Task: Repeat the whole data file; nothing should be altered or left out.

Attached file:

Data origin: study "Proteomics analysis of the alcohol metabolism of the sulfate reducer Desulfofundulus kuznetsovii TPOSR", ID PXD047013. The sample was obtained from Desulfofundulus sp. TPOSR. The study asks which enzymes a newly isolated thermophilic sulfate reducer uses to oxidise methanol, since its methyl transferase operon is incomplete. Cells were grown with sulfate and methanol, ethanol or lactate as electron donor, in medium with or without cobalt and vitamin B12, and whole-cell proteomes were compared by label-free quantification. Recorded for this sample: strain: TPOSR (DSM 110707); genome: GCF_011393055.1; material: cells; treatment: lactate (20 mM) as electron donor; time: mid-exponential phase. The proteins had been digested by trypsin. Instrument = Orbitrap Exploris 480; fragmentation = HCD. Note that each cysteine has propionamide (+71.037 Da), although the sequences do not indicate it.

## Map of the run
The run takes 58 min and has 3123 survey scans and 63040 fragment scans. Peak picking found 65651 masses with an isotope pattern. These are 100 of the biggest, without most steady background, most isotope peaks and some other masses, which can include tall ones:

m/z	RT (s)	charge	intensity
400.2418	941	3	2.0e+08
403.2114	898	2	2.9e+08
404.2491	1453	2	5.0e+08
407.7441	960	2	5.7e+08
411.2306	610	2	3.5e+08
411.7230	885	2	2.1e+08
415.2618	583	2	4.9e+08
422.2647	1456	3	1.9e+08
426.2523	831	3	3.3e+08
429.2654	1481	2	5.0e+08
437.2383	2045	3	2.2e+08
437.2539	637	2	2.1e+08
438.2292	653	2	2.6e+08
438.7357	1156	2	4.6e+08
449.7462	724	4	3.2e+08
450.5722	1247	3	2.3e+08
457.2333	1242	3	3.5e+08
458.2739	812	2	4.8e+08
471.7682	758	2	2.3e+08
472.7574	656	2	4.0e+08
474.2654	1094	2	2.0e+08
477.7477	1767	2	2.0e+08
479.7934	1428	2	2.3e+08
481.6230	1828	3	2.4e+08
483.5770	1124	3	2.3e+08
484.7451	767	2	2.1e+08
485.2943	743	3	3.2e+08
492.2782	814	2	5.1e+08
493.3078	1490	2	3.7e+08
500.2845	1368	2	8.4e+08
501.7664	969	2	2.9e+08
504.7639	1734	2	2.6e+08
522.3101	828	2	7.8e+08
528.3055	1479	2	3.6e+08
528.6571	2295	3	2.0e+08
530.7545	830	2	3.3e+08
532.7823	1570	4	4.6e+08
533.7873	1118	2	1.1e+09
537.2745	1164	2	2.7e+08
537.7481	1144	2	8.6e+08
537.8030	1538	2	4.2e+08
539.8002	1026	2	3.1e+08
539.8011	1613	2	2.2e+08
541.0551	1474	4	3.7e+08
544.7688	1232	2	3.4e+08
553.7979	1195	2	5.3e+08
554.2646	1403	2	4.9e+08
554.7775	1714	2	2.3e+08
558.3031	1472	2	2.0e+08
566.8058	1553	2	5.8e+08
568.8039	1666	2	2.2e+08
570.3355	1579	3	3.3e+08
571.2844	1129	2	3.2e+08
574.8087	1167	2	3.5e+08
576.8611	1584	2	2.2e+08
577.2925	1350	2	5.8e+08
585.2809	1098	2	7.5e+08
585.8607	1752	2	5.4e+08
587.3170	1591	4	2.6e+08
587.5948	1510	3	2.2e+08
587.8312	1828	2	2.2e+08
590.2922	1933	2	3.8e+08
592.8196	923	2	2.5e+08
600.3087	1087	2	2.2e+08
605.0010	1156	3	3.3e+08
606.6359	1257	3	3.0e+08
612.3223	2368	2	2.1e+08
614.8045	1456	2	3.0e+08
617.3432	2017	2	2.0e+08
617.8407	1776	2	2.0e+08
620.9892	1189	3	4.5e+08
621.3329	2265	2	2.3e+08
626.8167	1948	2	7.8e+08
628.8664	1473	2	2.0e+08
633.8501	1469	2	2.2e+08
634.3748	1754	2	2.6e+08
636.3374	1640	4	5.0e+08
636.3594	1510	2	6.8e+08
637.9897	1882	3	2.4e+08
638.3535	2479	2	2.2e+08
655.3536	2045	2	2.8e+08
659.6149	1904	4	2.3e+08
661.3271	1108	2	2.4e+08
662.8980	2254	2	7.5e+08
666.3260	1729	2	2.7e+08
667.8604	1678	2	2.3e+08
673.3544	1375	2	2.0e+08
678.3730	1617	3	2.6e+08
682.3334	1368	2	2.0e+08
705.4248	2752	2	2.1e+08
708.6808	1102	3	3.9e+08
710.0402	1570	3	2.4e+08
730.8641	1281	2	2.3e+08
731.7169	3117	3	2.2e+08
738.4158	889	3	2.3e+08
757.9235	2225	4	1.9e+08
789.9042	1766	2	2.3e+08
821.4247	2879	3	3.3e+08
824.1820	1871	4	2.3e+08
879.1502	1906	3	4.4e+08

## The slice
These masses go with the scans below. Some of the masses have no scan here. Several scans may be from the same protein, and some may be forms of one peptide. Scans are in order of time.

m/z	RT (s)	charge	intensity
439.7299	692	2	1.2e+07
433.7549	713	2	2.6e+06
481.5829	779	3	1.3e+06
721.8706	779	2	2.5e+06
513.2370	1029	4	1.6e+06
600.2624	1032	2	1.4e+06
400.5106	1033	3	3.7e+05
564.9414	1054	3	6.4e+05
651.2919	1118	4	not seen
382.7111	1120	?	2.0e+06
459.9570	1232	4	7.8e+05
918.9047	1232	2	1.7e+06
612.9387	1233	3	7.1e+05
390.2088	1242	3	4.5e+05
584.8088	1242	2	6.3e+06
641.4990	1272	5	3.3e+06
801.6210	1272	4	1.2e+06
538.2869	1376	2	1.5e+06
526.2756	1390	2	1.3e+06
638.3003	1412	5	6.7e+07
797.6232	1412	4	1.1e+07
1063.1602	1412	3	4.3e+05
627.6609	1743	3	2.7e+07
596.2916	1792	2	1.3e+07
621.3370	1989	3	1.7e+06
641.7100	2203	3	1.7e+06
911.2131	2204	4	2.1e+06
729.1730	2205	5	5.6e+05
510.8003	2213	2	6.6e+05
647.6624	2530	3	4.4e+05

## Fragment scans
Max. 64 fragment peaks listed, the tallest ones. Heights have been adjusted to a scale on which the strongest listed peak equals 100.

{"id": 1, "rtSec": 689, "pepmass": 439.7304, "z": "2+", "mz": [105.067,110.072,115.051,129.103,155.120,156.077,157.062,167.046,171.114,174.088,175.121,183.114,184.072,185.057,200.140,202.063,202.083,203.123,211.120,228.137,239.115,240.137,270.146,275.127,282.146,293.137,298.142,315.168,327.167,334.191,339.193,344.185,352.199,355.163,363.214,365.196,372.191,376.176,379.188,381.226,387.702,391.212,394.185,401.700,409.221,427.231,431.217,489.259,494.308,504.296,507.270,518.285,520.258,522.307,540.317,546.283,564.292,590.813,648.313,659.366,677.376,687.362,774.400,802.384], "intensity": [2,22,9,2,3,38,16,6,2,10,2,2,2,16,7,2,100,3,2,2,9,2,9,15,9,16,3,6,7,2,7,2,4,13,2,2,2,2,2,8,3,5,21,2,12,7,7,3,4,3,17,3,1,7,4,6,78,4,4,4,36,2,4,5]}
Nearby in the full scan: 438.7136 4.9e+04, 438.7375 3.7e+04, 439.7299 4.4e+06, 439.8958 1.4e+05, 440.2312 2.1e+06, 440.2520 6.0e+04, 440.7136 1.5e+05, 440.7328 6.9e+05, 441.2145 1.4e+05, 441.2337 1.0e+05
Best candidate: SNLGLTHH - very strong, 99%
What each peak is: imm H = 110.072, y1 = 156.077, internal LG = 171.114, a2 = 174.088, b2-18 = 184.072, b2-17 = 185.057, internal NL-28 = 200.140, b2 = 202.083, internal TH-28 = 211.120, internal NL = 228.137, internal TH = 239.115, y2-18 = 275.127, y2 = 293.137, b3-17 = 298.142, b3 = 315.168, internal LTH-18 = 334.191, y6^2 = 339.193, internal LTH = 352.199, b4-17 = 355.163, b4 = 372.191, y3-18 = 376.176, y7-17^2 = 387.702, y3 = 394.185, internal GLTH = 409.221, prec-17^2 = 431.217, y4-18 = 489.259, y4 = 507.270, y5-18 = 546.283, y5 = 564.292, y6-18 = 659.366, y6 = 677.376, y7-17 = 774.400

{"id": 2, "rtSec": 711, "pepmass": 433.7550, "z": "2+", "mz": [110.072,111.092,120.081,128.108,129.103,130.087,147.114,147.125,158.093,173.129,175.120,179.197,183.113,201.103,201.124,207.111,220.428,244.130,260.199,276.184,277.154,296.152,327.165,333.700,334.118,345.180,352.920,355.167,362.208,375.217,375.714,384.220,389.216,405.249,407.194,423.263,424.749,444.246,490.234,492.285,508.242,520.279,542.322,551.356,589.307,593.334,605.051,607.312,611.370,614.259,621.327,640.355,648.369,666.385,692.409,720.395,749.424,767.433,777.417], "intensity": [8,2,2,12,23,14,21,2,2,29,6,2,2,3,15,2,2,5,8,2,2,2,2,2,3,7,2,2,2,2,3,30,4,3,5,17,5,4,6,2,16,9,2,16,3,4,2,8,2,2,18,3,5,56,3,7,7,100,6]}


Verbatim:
Data origin: study "Proteomics analysis of the alcohol metabolism of the sulfate reducer Desulfofundulus kuznetsovii TPOSR", ID PXD047013. The sample was obtained from Desulfofundulus sp. TPOSR. The study asks which enzymes a newly isolated thermophilic sulfate reducer uses to oxidise methanol, since its methyl transferase operon is incomplete. Cells were grown with sulfate and methanol, ethanol or lactate as electron donor, in medium with or without cobalt and vitamin B12, and whole-cell proteomes were compared by label-free quantification. Recorded for this sample: strain: TPOSR (DSM 110707); genome: GCF_011393055.1; material: cells; treatment: lactate (20 mM) as electron donor; time: mid-exponential phase. The proteins had been digested by trypsin. Instrument = Orbitrap Exploris 480; fragmentation = HCD. Note that each cysteine has propionamide (+71.037 Da), although the sequences do not indicate it.

## Map of the run
The run takes 58 min and has 3123 survey scans and 63040 fragment scans. Peak picking found 65651 masses with an isotope pattern. These are 100 of the biggest, without most steady background, most isotope peaks and some other masses, which can include tall ones:

m/z	RT (s)	charge	intensity
400.2418	941	3	2.0e+08
403.2114	898	2	2.9e+08
404.2491	1453	2	5.0e+08
407.7441	960	2	5.7e+08
411.2306	610	2	3.5e+08
411.7230	885	2	2.1e+08
415.2618	583	2	4.9e+08
422.2647	1456	3	1.9e+08
426.2523	831	3	3.3e+08
429.2654	1481	2	5.0e+08
437.2383	2045	3	2.2e+08
437.2539	637	2	2.1e+08
438.2292	653	2	2.6e+08
438.7357	1156	2	4.6e+08
449.7462	724	4	3.2e+08
450.5722	1247	3	2.3e+08
457.2333	1242	3	3.5e+08
458.2739	812	2	4.8e+08
471.7682	758	2	2.3e+08
472.7574	656	2	4.0e+08
474.2654	1094	2	2.0e+08
477.7477	1767	2	2.0e+08
479.7934	1428	2	2.3e+08
481.6230	1828	3	2.4e+08
483.5770	1124	3	2.3e+08
484.7451	767	2	2.1e+08
485.2943	743	3	3.2e+08
492.2782	814	2	5.1e+08
493.3078	1490	2	3.7e+08
500.2845	1368	2	8.4e+08
501.7664	969	2	2.9e+08
504.7639	1734	2	2.6e+08
522.3101	828	2	7.8e+08
528.3055	1479	2	3.6e+08
528.6571	2295	3	2.0e+08
530.7545	830	2	3.3e+08
532.7823	1570	4	4.6e+08
533.7873	1118	2	1.1e+09
537.2745	1164	2	2.7e+08
537.7481	1144	2	8.6e+08
537.8030	1538	2	4.2e+08
539.8002	1026	2	3.1e+08
539.8011	1613	2	2.2e+08
541.0551	1474	4	3.7e+08
544.7688	1232	2	3.4e+08
553.7979	1195	2	5.3e+08
554.2646	1403	2	4.9e+08
554.7775	1714	2	2.3e+08
558.3031	1472	2	2.0e+08
566.8058	1553	2	5.8e+08
568.8039	1666	2	2.2e+08
570.3355	1579	3	3.3e+08
571.2844	1129	2	3.2e+08
574.8087	1167	2	3.5e+08
576.8611	1584	2	2.2e+08
577.2925	1350	2	5.8e+08
585.2809	1098	2	7.5e+08
585.8607	1752	2	5.4e+08
587.3170	1591	4	2.6e+08
587.5948	1510	3	2.2e+08
587.8312	1828	2	2.2e+08
590.2922	1933	2	3.8e+08
592.8196	923	2	2.5e+08
600.3087	1087	2	2.2e+08
605.0010	1156	3	3.3e+08
606.6359	1257	3	3.0e+08
612.3223	2368	2	2.1e+08
614.8045	1456	2	3.0e+08
617.3432	2017	2	2.0e+08
617.8407	1776	2	2.0e+08
620.9892	1189	3	4.5e+08
621.3329	2265	2	2.3e+08
626.8167	1948	2	7.8e+08
628.8664	1473	2	2.0e+08
633.8501	1469	2	2.2e+08
634.3748	1754	2	2.6e+08
636.3374	1640	4	5.0e+08
636.3594	1510	2	6.8e+08
637.9897	1882	3	2.4e+08
638.3535	2479	2	2.2e+08
655.3536	2045	2	2.8e+08
659.6149	1904	4	2.3e+08
661.3271	1108	2	2.4e+08
662.8980	2254	2	7.5e+08
666.3260	1729	2	2.7e+08
667.8604	1678	2	2.3e+08
673.3544	1375	2	2.0e+08
678.3730	1617	3	2.6e+08
682.3334	1368	2	2.0e+08
705.4248	2752	2	2.1e+08
708.6808	1102	3	3.9e+08
710.0402	1570	3	2.4e+08
730.8641	1281	2	2.3e+08
731.7169	3117	3	2.2e+08
738.4158	889	3	2.3e+08
757.9235	2225	4	1.9e+08
789.9042	1766	2	2.3e+08
821.4247	2879	3	3.3e+08
824.1820	1871	4	2.3e+08
879.1502	1906	3	4.4e+08

## The slice
These masses go with the scans below. Some of the masses have no scan here. Several scans may be from the same protein, and some may be forms of one peptide. Scans are in order of time.

m/z	RT (s)	charge	intensity
439.7299	692	2	1.2e+07
433.7549	713	2	2.6e+06
481.5829	779	3	1.3e+06
721.8706	779	2	2.5e+06
513.2370	1029	4	1.6e+06
600.2624	1032	2	1.4e+06
400.5106	1033	3	3.7e+05
564.9414	1054	3	6.4e+05
651.2919	1118	4	not seen
382.7111	1120	?	2.0e+06
459.9570	1232	4	7.8e+05
918.9047	1232	2	1.7e+06
612.9387	1233	3	7.1e+05
390.2088	1242	3	4.5e+05
584.8088	1242	2	6.3e+06
641.4990	1272	5	3.3e+06
801.6210	1272	4	1.2e+06
538.2869	1376	2	1.5e+06
526.2756	1390	2	1.3e+06
638.3003	1412	5	6.7e+07
797.6232	1412	4	1.1e+07
1063.1602	1412	3	4.3e+05
627.6609	1743	3	2.7e+07
596.2916	1792	2	1.3e+07
621.3370	1989	3	1.7e+06
641.7100	2203	3	1.7e+06
911.2131	2204	4	2.1e+06
729.1730	2205	5	5.6e+05
510.8003	2213	2	6.6e+05
647.6624	2530	3	4.4e+05

## Fragment scans
Max. 64 fragment peaks listed, the tallest ones. Heights have been adjusted to a scale on which the strongest listed peak equals 100.

{"id": 1, "rtSec": 689, "pepmass": 439.7304, "z": "2+", "mz": [105.067,110.072,115.051,129.103,155.120,156.077,157.062,167.046,171.114,174.088,175.121,183.114,184.072,185.057,200.140,202.063,202.083,203.123,211.120,228.137,239.115,240.137,270.146,275.127,282.146,293.137,298.142,315.168,327.167,334.191,339.193,344.185,352.199,355.163,363.214,365.196,372.191,376.176,379.188,381.226,387.702,391.212,394.185,401.700,409.221,427.231,431.217,489.259,494.308,504.296,507.270,518.285,520.258,522.307,540.317,546.283,564.292,590.813,648.313,659.366,677.376,687.362,774.400,802.384], "intensity": [2,22,9,2,3,38,16,6,2,10,2,2,2,16,7,2,100,3,2,2,9,2,9,15,9,16,3,6,7,2,7,2,4,13,2,2,2,2,2,8,3,5,21,2,12,7,7,3,4,3,17,3,1,7,4,6,78,4,4,4,36,2,4,5]}
Nearby in the full scan: 438.7136 4.9e+04, 438.7375 3.7e+04, 439.7299 4.4e+06, 439.8958 1.4e+05, 440.2312 2.1e+06, 440.2520 6.0e+04, 440.7136 1.5e+05, 440.7328 6.9e+05, 441.2145 1.4e+05, 441.2337 1.0e+05
Best candidate: SNLGLTHH - very strong, 99%
What each peak is: imm H = 110.072, y1 = 156.077, internal LG = 171.114, a2 = 174.088, b2-18 = 184.072, b2-17 = 185.057, internal NL-28 = 200.140, b2 = 202.083, internal TH-28 = 211.120, internal NL = 228.137, internal TH = 239.115, y2-18 = 275.127, y2 = 293.137, b3-17 = 298.142, b3 = 315.168, internal LTH-18 = 334.191, y6^2 = 339.193, internal LTH = 352.199, b4-17 = 355.163, b4 = 372.191, y3-18 = 376.176, y7-17^2 = 387.702, y3 = 394.185, internal GLTH = 409.221, prec-17^2 = 431.217, y4-18 = 489.259, y4 = 507.270, y5-18 = 546.283, y5 = 564.292, y6-18 = 659.366, y6 = 677.376, y7-17 = 774.400

{"id": 2, "rtSec": 711, "pepmass": 433.7550, "z": "2+", "mz": [110.072,111.092,120.081,128.108,129.103,130.087,147.114,147.125,158.093,173.129,175.120,179.197,183.113,201.103,201.124,207.111,220.428,244.130,260.199,276.184,277.154,296.152,327.165,333.700,334.118,345.180,352.920,355.167,362.208,375.217,375.714,384.220,389.216,405.249,407.194,423.263,424.749,444.246,490.234,492.285,508.242,520.279,542.322,551.356,589.307,593.334,605.051,607.312,611.370,614.259,621.327,640.355,648.369,666.385,692.409,720.395,749.424,767.433,777.417], "intensity": [8,2,2,12,23,14,21,2,2,29,6,2,2,3,15,2,2,5,8,2,2,2,2,2,3,7,2,2,2,2,3,30,4,3,5,17,5,4,6,2,16,9,2,16,3,4,2,8,2,2,18,3,5,56,3,7,7,100,6]}